Time out with T.O. - The power of organ donation
Tom McNeil with his best friend, his dog, Walter.
|Tom McNeil celebrated the 25th anniversary of his heart transplant on Nov. 1.|
Tom McNeil epitomizes the value of organ donation.
A cattle rancher from Taylor, Neb., McNeil will celebrate his 84th birthday on Nov. 21. No small feat.
But, even more noteworthy, he notched another milestone on Nov. 1 when he celebrated the 25th anniversary of his heart transplant at UNMC/Nebraska Medicine.
McNeil is flat out amazing. Every day, he does his chores on his cattle ranch located in the Sandhills in the middle of Nebraska.
"I never quit working," said McNeil, who noted that he rolled his four-wheeler earlier this month while rounding up cattle. "It took me about 20 minutes to get out from under it. I got a few bruises, but I'll be alright."
How to become an organ donor
It's estimated that more than 113,000 people nationally are on the waiting list for an organ transplant. Every 10 minutes, a new name is added to the waiting list.
In Nebraska, Live On Nebraska is the organization that enrolls people to become organ, tissue and eye donors.
Located in a new building at 3867 Leavenworth St. directly south of UNMC's Home Instead Center for Successful Aging, Live On Nebraska facilitates the donation process and works closely with the medical center when an organ is available for one of its patients.
The only qualification necessary to register as a donor is that you need to be 16 years old or older. Age, health and lifestyle do not limit one's ability to register or donate. By registering as a donor, you authorize donation to take place after your death, sparing your family from having to make the decision for you. Registration serves as legal consent for donation.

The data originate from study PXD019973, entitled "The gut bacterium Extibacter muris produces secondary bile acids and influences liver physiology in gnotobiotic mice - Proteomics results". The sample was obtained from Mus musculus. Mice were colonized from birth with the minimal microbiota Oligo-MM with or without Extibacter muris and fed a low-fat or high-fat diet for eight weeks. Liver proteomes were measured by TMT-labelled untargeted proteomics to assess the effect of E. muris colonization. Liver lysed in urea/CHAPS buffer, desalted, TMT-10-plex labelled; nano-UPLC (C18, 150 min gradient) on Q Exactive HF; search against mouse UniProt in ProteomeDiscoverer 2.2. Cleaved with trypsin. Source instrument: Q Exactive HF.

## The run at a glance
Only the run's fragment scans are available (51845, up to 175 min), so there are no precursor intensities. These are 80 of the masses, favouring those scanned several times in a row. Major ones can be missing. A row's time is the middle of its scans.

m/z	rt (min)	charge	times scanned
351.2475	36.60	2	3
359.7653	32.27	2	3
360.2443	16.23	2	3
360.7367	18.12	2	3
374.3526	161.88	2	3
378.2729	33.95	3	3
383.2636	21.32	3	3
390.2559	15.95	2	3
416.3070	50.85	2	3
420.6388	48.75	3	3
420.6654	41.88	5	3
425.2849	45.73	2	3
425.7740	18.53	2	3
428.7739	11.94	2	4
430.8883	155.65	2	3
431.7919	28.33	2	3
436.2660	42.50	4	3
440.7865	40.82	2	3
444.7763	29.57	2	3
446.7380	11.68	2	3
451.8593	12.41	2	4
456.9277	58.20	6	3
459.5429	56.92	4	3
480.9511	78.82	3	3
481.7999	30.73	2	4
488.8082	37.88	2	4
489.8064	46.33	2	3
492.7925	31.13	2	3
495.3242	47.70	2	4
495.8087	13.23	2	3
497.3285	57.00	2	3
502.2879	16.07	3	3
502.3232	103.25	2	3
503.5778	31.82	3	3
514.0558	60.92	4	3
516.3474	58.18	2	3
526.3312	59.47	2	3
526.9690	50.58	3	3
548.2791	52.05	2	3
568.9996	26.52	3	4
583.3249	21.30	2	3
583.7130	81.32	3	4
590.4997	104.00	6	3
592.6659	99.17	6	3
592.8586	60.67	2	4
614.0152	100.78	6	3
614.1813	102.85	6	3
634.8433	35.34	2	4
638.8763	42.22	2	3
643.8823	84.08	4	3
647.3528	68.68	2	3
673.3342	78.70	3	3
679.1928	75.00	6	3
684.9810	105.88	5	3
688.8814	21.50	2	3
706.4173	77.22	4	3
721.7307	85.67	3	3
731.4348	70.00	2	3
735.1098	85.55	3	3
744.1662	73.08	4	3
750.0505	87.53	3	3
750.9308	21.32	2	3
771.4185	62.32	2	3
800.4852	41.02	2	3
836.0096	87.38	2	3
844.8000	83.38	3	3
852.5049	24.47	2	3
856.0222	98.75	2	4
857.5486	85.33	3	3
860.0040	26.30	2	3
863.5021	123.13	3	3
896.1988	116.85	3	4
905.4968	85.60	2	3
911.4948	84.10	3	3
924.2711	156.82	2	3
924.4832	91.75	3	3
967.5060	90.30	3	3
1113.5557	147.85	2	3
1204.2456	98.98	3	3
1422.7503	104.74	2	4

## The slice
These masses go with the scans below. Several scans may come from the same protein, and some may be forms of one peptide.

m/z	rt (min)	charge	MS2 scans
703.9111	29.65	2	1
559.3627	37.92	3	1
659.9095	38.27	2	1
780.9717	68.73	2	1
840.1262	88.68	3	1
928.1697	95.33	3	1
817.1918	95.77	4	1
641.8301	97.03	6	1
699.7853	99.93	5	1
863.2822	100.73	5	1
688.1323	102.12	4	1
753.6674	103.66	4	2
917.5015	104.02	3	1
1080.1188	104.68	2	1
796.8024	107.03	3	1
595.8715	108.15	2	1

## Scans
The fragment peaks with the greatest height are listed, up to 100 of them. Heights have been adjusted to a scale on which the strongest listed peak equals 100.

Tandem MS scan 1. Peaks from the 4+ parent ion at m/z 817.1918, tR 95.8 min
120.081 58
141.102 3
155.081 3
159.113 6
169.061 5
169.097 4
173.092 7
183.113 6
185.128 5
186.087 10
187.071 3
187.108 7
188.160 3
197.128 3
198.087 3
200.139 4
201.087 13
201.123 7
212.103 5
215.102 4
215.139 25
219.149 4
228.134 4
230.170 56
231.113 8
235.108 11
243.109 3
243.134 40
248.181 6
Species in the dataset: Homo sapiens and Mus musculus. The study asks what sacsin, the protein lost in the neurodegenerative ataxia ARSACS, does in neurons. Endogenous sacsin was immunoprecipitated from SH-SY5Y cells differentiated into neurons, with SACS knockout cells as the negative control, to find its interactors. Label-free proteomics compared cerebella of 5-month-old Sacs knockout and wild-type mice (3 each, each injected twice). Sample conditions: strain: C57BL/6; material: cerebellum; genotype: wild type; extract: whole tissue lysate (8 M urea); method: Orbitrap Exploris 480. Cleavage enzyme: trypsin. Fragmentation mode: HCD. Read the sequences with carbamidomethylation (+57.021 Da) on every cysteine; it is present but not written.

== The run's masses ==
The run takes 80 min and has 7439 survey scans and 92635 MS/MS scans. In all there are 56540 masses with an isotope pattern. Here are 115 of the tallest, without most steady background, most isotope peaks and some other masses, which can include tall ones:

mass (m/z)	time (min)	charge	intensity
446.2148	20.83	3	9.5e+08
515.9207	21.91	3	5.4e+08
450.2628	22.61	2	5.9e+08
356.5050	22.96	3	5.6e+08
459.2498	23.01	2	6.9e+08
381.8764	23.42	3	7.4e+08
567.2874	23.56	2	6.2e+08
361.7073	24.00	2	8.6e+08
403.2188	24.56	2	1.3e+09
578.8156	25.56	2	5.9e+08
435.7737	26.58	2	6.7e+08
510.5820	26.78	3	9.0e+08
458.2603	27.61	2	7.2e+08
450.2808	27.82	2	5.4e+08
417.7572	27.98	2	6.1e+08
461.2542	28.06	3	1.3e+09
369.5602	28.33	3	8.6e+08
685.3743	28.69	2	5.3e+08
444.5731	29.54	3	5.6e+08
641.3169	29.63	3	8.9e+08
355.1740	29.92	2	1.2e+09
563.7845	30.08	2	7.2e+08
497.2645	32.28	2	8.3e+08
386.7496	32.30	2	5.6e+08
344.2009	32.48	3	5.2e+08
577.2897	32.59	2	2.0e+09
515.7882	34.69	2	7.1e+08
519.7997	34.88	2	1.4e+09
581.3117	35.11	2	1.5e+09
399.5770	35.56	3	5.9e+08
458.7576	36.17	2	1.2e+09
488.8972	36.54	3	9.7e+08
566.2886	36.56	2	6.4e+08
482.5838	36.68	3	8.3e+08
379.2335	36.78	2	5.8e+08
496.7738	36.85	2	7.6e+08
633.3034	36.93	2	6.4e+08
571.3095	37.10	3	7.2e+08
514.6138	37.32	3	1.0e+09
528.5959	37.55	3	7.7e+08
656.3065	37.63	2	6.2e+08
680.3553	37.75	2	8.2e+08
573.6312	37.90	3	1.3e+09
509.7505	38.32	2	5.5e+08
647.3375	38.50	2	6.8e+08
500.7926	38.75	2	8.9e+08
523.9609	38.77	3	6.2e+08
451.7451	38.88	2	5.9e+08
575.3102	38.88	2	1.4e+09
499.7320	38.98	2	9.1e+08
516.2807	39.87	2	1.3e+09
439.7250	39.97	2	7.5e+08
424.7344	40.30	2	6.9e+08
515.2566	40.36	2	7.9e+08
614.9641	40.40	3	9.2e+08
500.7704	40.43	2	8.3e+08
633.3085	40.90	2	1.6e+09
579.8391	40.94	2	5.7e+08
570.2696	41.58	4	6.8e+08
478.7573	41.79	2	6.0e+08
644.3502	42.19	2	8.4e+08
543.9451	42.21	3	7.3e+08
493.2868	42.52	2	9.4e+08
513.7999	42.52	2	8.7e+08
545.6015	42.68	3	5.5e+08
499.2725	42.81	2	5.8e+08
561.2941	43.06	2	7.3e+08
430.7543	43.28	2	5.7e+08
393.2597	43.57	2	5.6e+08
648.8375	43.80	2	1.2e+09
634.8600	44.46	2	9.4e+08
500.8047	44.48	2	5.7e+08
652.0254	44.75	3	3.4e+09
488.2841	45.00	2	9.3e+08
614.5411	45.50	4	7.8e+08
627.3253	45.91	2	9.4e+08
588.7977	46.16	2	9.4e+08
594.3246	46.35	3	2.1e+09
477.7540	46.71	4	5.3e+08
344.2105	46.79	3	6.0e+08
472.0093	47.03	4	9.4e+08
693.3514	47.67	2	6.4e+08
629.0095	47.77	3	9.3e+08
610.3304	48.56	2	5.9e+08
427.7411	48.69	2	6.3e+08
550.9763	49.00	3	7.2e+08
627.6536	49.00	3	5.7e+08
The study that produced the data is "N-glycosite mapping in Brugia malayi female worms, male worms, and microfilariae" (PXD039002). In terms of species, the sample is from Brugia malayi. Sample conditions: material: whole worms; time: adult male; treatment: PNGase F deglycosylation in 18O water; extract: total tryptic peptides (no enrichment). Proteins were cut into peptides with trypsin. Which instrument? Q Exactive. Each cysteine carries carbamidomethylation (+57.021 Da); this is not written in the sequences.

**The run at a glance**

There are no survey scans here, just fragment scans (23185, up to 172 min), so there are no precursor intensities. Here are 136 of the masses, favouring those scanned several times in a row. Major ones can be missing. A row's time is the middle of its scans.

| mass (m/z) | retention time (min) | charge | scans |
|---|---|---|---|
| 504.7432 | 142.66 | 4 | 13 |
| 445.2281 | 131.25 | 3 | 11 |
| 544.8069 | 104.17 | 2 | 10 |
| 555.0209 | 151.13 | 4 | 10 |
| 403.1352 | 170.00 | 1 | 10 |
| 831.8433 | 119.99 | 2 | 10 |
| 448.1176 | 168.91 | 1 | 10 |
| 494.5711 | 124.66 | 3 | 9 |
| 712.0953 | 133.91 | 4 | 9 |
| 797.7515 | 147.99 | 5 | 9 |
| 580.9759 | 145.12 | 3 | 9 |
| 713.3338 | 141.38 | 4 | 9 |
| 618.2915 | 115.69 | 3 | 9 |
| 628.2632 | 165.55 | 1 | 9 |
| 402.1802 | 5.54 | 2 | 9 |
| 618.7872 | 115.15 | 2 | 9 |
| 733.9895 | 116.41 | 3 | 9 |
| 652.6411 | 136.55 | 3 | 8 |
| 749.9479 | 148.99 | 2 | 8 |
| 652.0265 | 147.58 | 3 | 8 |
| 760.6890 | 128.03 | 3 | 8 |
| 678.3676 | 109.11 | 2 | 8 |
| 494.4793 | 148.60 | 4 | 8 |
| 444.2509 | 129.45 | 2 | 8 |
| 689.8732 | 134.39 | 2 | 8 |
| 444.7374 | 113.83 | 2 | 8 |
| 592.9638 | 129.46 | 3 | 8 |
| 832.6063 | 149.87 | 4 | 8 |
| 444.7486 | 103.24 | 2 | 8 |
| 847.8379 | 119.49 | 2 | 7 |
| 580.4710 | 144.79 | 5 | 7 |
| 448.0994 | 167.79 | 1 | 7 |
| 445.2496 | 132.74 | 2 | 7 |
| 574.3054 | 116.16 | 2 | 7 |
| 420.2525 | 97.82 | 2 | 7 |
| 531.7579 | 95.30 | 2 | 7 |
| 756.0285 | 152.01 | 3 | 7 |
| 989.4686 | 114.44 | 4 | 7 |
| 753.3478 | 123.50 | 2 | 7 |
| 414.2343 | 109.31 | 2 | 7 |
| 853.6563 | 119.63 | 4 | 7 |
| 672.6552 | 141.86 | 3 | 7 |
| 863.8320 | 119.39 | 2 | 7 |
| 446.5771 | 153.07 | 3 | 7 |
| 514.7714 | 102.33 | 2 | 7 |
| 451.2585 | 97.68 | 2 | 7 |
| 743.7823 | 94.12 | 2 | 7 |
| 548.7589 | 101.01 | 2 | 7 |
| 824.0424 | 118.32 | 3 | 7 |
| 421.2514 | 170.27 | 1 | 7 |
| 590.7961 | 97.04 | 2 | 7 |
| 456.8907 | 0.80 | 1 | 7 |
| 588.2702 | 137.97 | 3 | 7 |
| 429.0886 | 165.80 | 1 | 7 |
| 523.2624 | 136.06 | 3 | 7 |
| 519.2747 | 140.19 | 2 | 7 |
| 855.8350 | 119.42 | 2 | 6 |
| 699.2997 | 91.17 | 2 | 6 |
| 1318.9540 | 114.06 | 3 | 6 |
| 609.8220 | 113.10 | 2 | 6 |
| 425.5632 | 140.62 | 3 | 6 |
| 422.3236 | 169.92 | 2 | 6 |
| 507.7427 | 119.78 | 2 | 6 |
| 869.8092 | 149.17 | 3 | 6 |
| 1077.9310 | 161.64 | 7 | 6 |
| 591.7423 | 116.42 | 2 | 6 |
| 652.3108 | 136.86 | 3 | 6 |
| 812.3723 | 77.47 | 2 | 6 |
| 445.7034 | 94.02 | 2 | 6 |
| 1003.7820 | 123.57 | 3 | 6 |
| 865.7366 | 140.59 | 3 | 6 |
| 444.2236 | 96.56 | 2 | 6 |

"Many organs can be donated and thousands of lives impacted by your decision to become an organ and tissue donor," said Kara Cordell, marketing and public relations manager for Live On Nebraska. "It provides the opportunity for you to leave a legacy of kindness and generosity."
Cordell encourages people to share their decision to become a donor with their friends and family.
"Your family will play an important part in supporting your decision and providing information that affects that outcome of your donation," Cordell said.
With his flattop haircut and a face seemingly etched out of stone, McNeil still cuts an impressive figure. When he got his transplant in 1994, he was almost 59. Doctors hoped that the transplant would extend his life by another 10 years.
"I think it's just spectacular," said Brian Lowes, M.D., Ph.D., a UNMC professor, internal medicine-cardiovascular medicine, and a cardiologist with Nebraska Medicine. "Every year when I see him, I just smile. He's in his 80s now and continues to work. He's had an incredibly good outcome with this."
McNeil remembers well what it was like to be on the waiting list for a new organ. With his heart failing, he had open-heart surgeries in 1980 and 1987.
"I waited a little over a year," he said. "I thought it's probably not going to happen because my health was getting worse as I went along, and I kind of thought. . . I better start making some different plans in life."
As you would suspect, McNeil has become a huge proponent of organ donation.
"I've been lucky," he said. "I've been doing what I want to do. I've been really fortunate since I had this transplant. It let me see my family grow up -- my kids graduate from college. I probably would have never been able to see my grandkids or my great grandkids. It's just been a blessing."
McNeil's remarkable success story is a perfect reminder of why it's so important for people to consider becoming organ donors, Dr. Lowes said.
"The average donor can save approximately eight lives or donate about six organs," he said. "We do about 3,000 heart transplants per year in this country. To meet the needs of our population, we probably need to do twice that."
Perhaps McNeil says it best.
"I wouldn't be here if someone hadn't donated an organ to me. It's just a waste to take 'em with you."